And Stop Living for “One Day”
When I wake up, my first thought it always coffee. I’m very unoriginal in that way. Our apartment is just shy of 700 square feet so the walk to the kitchen is short. I’ve forgotten to empty the coffee filter from the day before. So I do that and spoon out more overpriced grounds to replace the ones before. One day I’ll have more time to use the Chemex that takes up counter space beside me. For now, I use the drip brew that’s faster but always spills a little water out the side.
It’s Sunday and slow so I take Olive for a morning walk. She bites at her leash while we wait for the elevator. Then quickly forgets it’s there as we step outside onto our quiet little street. Our building and those around it have been preserved for their history. Adjacent to us is the restaurant where George Washington dined and sent off his troops into battle. Across from that is the now fully pedestrianized Stone Street, still cobblestoned and cared for as a monument to times long past.
Outside of this protected little pocket we’re surrounded by new construction and skyscrapers – casting shadows over our six-story home, telling of all that’s changed. Their glass-lined edges bend light against our multi-colored brick, bouncing off fire escapes and chipping mortar, stinging my eyes as I follow Olive’s nose-driven trail.
When we leave New York, she’ll be a better walker. Less distraction and probably less trash on the ground to try to eat. More time to properly train her. For now she’s cute and I’m tired so on she sniffs.
When we leave New York a lot will change. We’ll have more than 700 square feet to exist in. We’ll probably have a car again. We’ll pay less in taxes. And maybe we’ll think about kids then. Or another dog. That might actually pee outside instead of on little padded squares on our kitchen floor. (The dog, not the kids.)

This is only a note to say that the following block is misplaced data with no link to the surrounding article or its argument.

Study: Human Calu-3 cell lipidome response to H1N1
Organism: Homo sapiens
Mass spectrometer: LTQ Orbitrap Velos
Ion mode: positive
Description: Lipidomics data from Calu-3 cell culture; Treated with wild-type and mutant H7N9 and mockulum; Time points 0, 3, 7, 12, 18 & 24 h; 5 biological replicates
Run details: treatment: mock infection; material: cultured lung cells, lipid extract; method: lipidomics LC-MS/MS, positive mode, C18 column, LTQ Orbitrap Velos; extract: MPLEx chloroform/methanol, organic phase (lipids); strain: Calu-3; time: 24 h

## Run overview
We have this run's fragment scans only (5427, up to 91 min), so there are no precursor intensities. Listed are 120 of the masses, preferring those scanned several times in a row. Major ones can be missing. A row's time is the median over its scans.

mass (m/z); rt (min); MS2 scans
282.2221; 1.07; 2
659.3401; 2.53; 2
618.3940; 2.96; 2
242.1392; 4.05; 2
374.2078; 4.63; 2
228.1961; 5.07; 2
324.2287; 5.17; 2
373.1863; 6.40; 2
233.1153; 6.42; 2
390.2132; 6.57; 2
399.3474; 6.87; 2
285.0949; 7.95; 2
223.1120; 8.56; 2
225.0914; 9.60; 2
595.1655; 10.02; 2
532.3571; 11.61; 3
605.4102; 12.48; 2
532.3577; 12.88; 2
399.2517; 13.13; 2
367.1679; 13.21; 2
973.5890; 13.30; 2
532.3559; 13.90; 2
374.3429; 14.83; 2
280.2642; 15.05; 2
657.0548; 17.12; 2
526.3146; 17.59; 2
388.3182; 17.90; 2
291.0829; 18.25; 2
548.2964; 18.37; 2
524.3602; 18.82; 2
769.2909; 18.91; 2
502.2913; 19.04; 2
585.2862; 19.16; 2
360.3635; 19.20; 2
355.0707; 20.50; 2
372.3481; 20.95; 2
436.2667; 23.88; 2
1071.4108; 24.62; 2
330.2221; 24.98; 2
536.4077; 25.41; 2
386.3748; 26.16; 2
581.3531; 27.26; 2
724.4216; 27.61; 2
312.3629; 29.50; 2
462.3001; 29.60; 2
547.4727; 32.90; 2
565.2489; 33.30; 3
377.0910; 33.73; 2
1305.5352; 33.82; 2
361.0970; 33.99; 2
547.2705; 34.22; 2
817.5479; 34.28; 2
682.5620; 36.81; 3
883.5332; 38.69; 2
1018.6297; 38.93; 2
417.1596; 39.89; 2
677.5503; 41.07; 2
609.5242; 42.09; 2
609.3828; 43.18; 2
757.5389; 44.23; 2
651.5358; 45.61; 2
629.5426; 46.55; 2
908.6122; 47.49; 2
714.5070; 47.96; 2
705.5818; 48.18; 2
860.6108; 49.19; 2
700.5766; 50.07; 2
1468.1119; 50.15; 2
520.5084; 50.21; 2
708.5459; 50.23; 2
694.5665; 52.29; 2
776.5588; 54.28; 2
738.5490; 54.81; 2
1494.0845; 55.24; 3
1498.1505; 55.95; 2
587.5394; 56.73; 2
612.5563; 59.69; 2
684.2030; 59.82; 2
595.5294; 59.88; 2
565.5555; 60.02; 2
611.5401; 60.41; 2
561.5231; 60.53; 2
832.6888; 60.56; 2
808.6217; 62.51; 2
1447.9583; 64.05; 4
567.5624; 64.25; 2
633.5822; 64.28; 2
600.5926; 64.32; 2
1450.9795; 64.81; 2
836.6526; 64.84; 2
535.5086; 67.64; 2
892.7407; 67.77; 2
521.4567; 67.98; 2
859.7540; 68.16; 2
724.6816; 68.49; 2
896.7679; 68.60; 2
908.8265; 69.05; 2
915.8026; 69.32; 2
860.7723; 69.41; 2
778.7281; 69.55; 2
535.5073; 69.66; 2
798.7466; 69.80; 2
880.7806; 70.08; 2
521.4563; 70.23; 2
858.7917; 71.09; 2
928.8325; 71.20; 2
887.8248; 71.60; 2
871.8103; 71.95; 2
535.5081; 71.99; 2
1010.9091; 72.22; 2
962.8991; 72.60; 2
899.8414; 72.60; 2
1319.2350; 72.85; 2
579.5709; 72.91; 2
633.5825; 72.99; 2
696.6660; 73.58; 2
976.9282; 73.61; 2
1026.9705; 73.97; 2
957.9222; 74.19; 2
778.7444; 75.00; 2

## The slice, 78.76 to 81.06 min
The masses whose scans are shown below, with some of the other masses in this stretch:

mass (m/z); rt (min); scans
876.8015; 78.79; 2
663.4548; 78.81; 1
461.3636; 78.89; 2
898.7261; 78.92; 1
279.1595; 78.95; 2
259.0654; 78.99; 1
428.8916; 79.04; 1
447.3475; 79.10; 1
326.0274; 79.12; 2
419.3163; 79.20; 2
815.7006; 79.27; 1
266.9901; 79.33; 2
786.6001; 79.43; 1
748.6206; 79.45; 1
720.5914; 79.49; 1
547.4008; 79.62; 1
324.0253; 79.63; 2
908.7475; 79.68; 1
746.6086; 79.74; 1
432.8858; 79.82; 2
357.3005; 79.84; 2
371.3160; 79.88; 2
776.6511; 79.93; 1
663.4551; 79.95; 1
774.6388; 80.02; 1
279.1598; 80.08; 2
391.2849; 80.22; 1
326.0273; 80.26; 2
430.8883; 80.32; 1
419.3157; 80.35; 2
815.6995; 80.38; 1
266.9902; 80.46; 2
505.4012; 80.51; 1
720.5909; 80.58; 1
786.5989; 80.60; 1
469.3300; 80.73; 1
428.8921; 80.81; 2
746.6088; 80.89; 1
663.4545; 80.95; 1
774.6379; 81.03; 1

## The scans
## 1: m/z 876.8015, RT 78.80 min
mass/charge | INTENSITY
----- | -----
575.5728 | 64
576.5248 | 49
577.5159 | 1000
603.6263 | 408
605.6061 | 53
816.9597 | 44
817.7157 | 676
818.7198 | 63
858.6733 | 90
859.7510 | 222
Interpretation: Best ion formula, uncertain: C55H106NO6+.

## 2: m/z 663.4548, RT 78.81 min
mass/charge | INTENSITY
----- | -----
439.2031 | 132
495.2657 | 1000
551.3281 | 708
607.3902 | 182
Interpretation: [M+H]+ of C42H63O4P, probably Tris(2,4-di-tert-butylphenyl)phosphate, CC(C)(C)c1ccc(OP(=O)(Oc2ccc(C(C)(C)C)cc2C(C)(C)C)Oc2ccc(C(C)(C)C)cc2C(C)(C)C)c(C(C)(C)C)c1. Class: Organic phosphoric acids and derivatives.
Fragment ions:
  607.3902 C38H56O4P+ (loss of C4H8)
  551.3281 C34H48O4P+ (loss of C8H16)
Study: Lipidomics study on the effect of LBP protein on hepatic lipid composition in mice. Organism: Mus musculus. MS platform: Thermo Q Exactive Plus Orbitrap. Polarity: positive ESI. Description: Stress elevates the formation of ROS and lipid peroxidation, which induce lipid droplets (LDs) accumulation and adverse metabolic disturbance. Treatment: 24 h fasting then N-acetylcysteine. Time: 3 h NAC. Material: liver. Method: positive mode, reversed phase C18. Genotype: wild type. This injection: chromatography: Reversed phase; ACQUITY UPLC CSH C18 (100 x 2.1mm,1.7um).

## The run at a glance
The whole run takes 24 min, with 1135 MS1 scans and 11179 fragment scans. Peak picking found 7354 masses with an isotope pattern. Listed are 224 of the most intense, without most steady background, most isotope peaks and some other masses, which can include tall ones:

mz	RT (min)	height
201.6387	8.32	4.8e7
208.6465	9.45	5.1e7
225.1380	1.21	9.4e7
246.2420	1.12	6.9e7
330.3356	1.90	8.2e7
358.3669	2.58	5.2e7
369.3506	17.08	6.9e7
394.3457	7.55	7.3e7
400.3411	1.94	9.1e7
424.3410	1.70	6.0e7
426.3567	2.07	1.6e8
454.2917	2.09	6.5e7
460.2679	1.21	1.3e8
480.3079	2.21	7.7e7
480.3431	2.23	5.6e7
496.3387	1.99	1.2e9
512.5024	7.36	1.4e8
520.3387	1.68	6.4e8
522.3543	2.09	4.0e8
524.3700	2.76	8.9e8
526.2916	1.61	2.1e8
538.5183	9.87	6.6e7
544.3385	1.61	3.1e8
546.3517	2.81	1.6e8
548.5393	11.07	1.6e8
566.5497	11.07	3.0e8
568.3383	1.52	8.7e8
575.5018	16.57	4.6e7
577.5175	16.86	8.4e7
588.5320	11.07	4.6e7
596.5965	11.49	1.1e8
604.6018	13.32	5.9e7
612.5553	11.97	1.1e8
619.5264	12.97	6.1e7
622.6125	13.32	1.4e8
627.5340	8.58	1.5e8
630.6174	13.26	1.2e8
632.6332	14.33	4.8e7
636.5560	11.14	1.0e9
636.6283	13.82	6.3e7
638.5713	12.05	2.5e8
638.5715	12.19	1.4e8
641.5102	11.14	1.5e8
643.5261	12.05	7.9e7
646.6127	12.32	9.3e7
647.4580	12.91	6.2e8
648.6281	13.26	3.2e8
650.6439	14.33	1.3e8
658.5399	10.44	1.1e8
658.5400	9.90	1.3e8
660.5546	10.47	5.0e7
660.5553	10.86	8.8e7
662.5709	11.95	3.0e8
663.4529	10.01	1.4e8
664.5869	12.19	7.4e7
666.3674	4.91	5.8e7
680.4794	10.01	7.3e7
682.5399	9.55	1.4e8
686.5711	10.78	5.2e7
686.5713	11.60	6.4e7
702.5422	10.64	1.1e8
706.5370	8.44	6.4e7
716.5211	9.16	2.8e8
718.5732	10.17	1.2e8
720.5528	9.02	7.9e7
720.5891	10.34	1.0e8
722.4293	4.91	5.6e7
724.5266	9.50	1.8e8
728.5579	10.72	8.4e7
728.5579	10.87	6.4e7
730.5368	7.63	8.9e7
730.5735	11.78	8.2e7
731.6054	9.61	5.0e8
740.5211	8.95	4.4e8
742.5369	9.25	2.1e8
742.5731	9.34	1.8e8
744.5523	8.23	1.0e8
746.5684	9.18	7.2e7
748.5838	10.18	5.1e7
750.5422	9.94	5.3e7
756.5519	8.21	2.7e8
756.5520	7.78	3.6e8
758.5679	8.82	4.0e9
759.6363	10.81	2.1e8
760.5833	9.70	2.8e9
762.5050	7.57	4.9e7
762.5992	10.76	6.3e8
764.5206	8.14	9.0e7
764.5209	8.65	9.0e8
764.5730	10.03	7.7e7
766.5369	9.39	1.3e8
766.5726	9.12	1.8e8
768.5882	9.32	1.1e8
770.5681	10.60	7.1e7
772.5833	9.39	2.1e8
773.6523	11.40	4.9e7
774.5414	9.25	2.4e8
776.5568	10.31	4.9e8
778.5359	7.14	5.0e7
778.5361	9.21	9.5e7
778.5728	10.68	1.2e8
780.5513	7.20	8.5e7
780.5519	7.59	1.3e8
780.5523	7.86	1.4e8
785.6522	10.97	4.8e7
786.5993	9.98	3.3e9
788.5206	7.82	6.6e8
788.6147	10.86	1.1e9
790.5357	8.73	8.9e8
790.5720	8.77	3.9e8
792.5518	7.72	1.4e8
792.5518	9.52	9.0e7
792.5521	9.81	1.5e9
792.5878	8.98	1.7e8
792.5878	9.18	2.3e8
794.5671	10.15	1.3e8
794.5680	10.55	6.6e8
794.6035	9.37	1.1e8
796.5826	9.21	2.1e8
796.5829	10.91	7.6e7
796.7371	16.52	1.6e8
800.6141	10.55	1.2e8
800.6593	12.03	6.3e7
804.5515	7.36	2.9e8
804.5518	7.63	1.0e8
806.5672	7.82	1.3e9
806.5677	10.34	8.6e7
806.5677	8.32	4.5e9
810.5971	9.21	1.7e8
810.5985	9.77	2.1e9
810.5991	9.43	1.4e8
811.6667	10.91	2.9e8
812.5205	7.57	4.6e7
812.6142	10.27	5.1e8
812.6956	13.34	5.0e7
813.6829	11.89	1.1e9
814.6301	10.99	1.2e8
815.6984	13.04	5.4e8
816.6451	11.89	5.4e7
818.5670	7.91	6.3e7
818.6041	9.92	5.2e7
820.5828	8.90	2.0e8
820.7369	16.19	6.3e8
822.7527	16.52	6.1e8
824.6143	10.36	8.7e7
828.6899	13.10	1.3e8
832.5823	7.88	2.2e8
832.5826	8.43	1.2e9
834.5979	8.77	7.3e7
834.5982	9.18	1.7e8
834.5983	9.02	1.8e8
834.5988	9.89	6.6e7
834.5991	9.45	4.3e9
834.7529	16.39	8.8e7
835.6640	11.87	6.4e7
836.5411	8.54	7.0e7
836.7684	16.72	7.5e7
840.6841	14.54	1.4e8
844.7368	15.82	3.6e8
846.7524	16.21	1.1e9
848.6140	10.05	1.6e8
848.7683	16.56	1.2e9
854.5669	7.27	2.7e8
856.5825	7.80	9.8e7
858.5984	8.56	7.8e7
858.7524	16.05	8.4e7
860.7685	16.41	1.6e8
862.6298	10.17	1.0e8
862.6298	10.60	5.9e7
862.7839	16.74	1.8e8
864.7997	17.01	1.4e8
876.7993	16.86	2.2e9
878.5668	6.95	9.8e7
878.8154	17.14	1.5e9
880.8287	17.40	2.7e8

Steven will play more golf. I will find more time to write. We’ll have more couples to go out with for drinks or dinner. And surely, Olive won’t pull so hard on the leash.
Coffee in hand, these thoughts in mind, she leads me down the block to the water’s edge. The Hudson scissors by us as we head north. To our left, the Brooklyn bridge stands steady. A perfect muddy hue of nostalgia. Dwarfing its admirers in both size and spirit. It looks like longing – like it aches for something unspoken, a homesickness for another time, a time of belonging. Or maybe that’s me.
I don’t have time to know because we’ve found an old piece of pizza on the ground and we’re trying to eat it.
Leave it, come, let’s go, a gentle yank, and we’re off again.
We edge away from the water and round the corner to Battery Park. The bridges are behind us now. As is the sad little dog park void of grass. One day we’ll live where there are grass-filled dog parks, or better yet, have a yard of our own. I promise this to Olive silently and sip my now cold coffee. She doesn’t respond.
Instead, we navigate the growing hives of people huddled around maps or red-shirted workers pointing left for The Statue of Liberty and right for Ellis Island. Normally the red T-shirts swarm me too with one word questions increasing in volume until I respond or pass them. Statue? Statue? Statue?
Most days I take offense at this. One day I’ll look enough like a New Yorker that they’ll know I’m not here to tour the Statue. Today, the coffee and dog must be a giveaway. Or maybe the tours don’t allow pets.
Olive weaves and bobs between groups and stragglers. We make it to the grass to find that it’s fenced off again. Probably from all the rain we’ve had. Disappointed, we turn for home.
I note all the things I need to do today. Buy dishwasher detergent. Get groceries for the week. Clear my inbox. Finish folding the laundry. As well as all the things I want to do today. Go for a run. Write my newsletter. Call my mom. Finish my book.
And I think, one day our dishwasher won’t be so tiny that we need to run it all the time. And we’ll have a car so we can buy more groceries than just what we can carry. One day I won’t be a full time accountant, God willing. One day we’ll have a washer and dryer IN our home.
I’ll be a better runner. And a better writer. And live closer to my parents. And have more time to read.
And surely, Olive won’t pull so hard on the damn leash.
Our front door comes into view and we sniff closer. The magic of New York glistens all around us. The weight of it – all the possibility and history and awe and energy – blankets these buildings like morning dew. The bridges stand in their unknowable glory. The statue rests in her iconic pride. The water and wonder surrounds me saying, you’re here! look how wonderful! can you believe all this is real? can’t you see all these morning mercies?
But I can’t. I miss it all. Because one day, one day, one day.